The Screed Against Crypto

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by Forbes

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The Screed Against Crypto

This year's Economic Report of the President, which the White House put out this month, contains a new chapter: a 35-page screed against cryptocurrency. It proceeds: "This chapter primarily examines crypto assets, whose proponents have been relearning the lessons from previous financial crises the hard way."

"Crypto assets." The report's own chart indicates that Bitcoin dominates these assets, in terms of market capitalization. With Ether, it is the majority of these assets. Yet the chapter lightly considers either of these king cryptos, confining itself largely to stablecoins and other "crypto assets" coming in Bitcoin's wake.

Making Bitcoin the issue would have been tough for this chapter, which asserts: "Crypto assets have gained substantial popularity in recent years -- particularly since the beginning of the COVID-19 pandemic in 2020." In the event, however, "at the beginning of the COVID-19 pandemic" Bitcoin fell sharply. It picked up slowly over 2020 until the last months. Then it appreciated sharply and far more than any other notable crypto. Indeed, the chart shows that by early 2021, Bitcoin, topped off with Ether, nearly squeezed out everything else in total crypto market cap. This is to say nothing of the highly substantial history of Bitcoin prior to 2020.

The chapter, therefore, is about a small corner of the crypto phenomenon, while saying it's about the whole. The main point is that crypto assets are associated with all sorts of bad things, "fraudsters" for example. Crypto assets lack "fundamental value." They "cause risks for financial markets, investors, and customers." They "are largely speculative investment vehicles and are not an effective alternative to fiat currency."

The reasons crypto came about, according to the report, are several. Crypto was to ease the payments process, diversify financial authority, and promote "financial inclusion." The reason the Federal Reserve came about, back in the early 20 century, is a topic too. The pre-Fed Panic of 1907 "helped government policymakers realize that when faced with a crisis, the financial system, as then constituted, would rely on a privileged group of individuals seeking to maximize their own profits rather than on institutions that had an obligation to protect the public's interest. This realization helped" -- un-weighty repetitious word, "helped" -- "lead to the creation of the Federal Reserve -- the centralized entity that first aimed to serve as the lender of last resort and, over time, also obtained the exclusive power to issue U.S. dollar notes and manage the Nation's monetary policy."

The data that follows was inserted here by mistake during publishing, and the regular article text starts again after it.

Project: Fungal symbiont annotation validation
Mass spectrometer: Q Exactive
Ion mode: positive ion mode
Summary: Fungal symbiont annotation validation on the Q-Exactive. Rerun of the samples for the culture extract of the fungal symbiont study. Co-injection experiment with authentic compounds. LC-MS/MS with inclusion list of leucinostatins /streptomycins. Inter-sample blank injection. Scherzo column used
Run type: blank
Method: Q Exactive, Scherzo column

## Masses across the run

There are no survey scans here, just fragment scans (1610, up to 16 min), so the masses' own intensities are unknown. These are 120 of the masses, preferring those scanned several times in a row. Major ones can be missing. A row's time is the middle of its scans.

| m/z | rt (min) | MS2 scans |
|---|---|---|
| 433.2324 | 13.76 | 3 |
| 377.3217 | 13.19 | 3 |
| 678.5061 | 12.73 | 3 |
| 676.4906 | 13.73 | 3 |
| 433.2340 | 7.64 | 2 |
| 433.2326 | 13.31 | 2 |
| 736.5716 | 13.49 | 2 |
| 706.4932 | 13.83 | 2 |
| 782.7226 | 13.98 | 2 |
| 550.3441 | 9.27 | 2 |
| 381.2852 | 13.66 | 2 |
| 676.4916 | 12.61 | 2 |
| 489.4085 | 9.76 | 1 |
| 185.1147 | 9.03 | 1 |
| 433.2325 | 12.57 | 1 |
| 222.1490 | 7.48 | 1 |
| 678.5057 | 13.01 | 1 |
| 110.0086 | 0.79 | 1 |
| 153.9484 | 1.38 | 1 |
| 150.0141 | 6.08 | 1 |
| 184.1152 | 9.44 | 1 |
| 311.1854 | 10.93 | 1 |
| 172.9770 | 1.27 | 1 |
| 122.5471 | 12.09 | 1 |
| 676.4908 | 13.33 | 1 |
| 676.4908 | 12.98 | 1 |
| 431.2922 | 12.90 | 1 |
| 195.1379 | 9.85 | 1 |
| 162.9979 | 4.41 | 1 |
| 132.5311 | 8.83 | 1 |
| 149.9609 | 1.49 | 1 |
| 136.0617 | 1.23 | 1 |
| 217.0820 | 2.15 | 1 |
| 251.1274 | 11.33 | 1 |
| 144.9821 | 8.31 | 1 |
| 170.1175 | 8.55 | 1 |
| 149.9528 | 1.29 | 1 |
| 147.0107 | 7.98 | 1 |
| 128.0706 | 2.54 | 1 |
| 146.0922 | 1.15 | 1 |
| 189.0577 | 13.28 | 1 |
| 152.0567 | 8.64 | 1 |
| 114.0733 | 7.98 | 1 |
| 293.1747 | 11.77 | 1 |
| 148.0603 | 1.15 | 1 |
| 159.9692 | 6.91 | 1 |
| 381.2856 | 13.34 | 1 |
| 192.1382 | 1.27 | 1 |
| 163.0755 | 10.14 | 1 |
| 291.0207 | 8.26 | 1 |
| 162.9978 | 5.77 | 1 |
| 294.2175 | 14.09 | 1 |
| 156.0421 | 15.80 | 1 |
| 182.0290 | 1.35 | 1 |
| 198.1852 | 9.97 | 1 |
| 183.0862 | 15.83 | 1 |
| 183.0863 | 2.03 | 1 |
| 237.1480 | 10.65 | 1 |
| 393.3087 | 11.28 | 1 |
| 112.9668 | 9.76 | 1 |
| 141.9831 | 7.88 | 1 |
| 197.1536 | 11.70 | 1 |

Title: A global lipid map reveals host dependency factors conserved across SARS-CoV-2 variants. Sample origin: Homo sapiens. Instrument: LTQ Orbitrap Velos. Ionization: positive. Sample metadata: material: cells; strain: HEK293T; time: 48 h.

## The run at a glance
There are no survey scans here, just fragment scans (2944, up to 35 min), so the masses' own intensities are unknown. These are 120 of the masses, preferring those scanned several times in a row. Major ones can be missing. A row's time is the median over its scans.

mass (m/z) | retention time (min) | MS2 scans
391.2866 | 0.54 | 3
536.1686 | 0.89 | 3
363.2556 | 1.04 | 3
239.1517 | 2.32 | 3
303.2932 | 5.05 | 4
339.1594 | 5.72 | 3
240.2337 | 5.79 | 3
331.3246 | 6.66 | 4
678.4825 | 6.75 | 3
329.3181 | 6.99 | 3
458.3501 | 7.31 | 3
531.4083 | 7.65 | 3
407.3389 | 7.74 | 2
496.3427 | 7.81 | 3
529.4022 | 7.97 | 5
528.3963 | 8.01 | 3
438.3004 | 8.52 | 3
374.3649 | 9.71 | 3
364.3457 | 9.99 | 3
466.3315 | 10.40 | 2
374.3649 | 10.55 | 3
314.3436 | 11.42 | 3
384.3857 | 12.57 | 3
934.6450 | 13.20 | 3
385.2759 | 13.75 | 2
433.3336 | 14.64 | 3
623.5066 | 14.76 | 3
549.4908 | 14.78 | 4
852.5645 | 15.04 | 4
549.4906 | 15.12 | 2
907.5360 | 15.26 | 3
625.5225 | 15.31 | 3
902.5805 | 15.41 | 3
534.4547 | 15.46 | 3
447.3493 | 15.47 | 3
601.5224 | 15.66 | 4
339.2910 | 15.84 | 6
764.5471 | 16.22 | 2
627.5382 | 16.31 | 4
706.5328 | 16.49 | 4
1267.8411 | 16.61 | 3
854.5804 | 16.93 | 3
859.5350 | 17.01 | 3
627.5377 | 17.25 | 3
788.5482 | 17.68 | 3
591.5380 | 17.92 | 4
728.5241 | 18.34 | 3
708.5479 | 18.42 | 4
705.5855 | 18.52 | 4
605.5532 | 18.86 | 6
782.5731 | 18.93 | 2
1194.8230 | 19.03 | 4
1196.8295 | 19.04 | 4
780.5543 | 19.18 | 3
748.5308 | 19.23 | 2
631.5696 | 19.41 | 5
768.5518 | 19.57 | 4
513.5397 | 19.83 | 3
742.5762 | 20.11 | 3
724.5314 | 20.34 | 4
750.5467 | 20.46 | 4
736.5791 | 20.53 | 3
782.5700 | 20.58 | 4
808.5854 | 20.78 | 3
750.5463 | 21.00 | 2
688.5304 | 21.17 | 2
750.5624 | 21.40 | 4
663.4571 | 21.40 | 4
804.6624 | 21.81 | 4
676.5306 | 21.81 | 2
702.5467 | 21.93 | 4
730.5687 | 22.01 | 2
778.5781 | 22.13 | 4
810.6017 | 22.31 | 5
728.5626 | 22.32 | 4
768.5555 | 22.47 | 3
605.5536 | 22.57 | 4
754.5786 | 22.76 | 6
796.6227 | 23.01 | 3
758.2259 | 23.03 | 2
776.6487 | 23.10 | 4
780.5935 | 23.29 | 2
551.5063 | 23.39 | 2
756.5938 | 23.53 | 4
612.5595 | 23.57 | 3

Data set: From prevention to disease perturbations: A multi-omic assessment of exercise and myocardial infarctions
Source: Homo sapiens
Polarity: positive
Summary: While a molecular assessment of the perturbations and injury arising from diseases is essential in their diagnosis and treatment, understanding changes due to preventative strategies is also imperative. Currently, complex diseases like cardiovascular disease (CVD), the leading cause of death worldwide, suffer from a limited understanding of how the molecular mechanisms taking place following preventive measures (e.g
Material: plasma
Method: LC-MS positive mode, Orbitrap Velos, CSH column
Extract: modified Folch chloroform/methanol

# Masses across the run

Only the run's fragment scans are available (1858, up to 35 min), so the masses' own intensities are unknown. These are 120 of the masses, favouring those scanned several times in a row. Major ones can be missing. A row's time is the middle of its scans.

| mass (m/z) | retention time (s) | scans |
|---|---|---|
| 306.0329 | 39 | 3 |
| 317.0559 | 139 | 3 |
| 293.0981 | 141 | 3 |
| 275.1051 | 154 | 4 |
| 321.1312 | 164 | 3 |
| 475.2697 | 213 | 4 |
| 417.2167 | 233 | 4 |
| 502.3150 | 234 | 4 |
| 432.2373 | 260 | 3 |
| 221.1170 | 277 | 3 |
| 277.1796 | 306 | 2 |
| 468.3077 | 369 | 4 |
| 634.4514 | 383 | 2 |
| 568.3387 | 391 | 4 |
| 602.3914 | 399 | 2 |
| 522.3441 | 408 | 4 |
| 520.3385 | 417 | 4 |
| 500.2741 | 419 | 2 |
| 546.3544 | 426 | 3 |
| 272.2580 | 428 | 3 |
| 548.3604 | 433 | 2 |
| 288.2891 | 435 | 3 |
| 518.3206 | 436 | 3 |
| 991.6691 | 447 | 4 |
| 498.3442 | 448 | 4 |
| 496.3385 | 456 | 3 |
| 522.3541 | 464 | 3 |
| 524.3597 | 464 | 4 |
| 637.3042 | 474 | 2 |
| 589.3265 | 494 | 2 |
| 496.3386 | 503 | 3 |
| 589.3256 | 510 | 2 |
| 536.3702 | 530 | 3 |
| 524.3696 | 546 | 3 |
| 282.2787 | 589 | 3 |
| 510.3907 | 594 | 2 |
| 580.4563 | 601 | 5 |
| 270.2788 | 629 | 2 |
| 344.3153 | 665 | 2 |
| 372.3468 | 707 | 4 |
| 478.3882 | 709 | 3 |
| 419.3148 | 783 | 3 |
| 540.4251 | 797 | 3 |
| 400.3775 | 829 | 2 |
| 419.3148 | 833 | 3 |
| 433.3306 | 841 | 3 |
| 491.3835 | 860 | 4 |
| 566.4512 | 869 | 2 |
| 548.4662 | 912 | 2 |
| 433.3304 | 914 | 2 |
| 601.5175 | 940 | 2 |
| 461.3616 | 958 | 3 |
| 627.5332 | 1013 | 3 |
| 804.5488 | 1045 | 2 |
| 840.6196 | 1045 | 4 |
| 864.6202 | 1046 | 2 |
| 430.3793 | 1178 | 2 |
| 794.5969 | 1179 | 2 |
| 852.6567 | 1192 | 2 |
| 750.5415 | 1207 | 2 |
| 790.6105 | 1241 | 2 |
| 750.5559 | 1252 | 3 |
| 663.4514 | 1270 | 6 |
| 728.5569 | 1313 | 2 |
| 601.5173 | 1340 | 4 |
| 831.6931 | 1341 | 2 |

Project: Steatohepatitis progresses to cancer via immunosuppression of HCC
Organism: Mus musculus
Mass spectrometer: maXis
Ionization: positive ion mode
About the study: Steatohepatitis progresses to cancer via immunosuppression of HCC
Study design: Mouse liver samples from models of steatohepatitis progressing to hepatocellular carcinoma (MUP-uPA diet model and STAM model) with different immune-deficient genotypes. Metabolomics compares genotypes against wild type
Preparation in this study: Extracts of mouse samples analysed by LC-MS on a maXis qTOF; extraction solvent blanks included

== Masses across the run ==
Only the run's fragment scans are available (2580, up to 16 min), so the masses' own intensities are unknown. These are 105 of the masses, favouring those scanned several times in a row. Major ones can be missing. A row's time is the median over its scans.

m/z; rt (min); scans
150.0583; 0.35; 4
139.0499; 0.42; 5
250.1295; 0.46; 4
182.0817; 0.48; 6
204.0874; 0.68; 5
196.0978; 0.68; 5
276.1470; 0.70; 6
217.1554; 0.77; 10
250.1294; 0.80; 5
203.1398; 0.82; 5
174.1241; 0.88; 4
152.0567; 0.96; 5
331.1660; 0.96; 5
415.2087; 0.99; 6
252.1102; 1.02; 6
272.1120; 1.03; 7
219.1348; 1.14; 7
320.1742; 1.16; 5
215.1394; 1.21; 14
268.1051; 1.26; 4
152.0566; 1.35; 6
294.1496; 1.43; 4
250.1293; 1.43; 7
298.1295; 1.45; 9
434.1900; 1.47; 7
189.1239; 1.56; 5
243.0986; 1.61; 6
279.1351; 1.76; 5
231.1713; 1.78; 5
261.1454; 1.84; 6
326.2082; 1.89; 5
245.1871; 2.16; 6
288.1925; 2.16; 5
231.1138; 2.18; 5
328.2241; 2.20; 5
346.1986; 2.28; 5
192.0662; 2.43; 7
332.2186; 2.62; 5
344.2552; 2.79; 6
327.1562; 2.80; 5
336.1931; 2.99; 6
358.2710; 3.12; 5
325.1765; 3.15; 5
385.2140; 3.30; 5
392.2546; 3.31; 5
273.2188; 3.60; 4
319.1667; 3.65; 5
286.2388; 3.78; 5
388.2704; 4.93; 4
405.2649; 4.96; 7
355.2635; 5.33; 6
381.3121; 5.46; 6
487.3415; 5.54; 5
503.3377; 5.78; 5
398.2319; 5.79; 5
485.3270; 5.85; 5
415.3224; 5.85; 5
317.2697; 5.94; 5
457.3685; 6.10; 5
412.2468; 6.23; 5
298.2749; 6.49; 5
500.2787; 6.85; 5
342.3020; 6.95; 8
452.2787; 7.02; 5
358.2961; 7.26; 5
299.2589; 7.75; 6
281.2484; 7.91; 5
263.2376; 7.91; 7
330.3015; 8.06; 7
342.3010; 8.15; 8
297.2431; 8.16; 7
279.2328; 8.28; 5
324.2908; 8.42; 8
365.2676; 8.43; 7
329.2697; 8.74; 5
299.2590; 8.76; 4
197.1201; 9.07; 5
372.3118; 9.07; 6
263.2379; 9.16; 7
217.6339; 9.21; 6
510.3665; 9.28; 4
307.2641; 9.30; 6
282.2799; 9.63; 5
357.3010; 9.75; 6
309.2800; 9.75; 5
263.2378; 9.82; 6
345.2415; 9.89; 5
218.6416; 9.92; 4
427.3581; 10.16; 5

The point avoided throughout the chapter is the basic reason crypto, Bitcoin to be specific, came about in 2008, via the Satoshi Nakamoto whitepaper. This was to reestablish a semblance of a classical monetary form. Through all of history, money issuers respected the independent arbiters of nature. Gold limited in supply by geology. Almighty ancient Rome coined in gold. People respected gold, bending the will of the emperor. As the economist Robert Mundell used to point out, long after Rome was gone in the Middle Ages, only Byzantium coined gold, because people saw that polity as the successor to Rome, and Byzantium gold was the only final money in the world. The global population wanted sovereigns to submit to an outside monetary standard.

When the United States went off the gold standard in 1971, it flouted this longstanding preference. Sure enough, a decade of ultra-inflation ensued. Consumer prices went up 8 percent per year. Our enraging inflation last year was 7 percent. It was 8 percent for ten years straight 1971-81. After the President Ronald Reagan reforms in the early 1980s, inflation stabilized at 2-4 percent until the surge of 2022. There was chronic currency depreciation against goods and services, even in the long post-Reagan era, such was anathema prior to 1971 and before that, the Federal Reserve.

Bitcoin came about after four decades of the United States' not doing anything to restore a classical monetary form having abrogated gold. Satoshi's offering was an approximation, a homage, a simulacrum of that form. Bitcoin was limited in absolute supply, like gold. The next increment of Bitcoin was difficult to extract compared to previously, like gold. Bitcoin was clunky as a payments mechanism, like gold, suggesting that redeemable instruments -- other more liquid cryptos -- could be based on Bitcoin, as the dollar had long been based on gold.

These central issues, the very raison d'etre of Bitcoin and hence the whole "crypto asset" phenomenon, went untreated in the special section of the Economic Report of the President. This indicates that Bitcoin scares and flummoxes the authorities. They cannot deal with Bitcoin as it actually is.

The last portion of the crypto chapter hails "Central Bank Digital Currencies" (CBDC's) as the option of choice among cryptos. The feds are making their case for CBDC's, in this report, by faking their way through accounting for Bitcoin. Bitcoin shows that the people want outside-the-government money. The report says that cryptos show the need for ever more intense government money via CBDC's. The logic is backward, evasive, and embarrassing. In terms of power, the idea that the minders of the fiat currency which Bitcoin first challenged in 2008 are up to a popular existential threat on the order of, at this point, the whole crypto universe finds no support in this latest rearguard release from the Biden White House.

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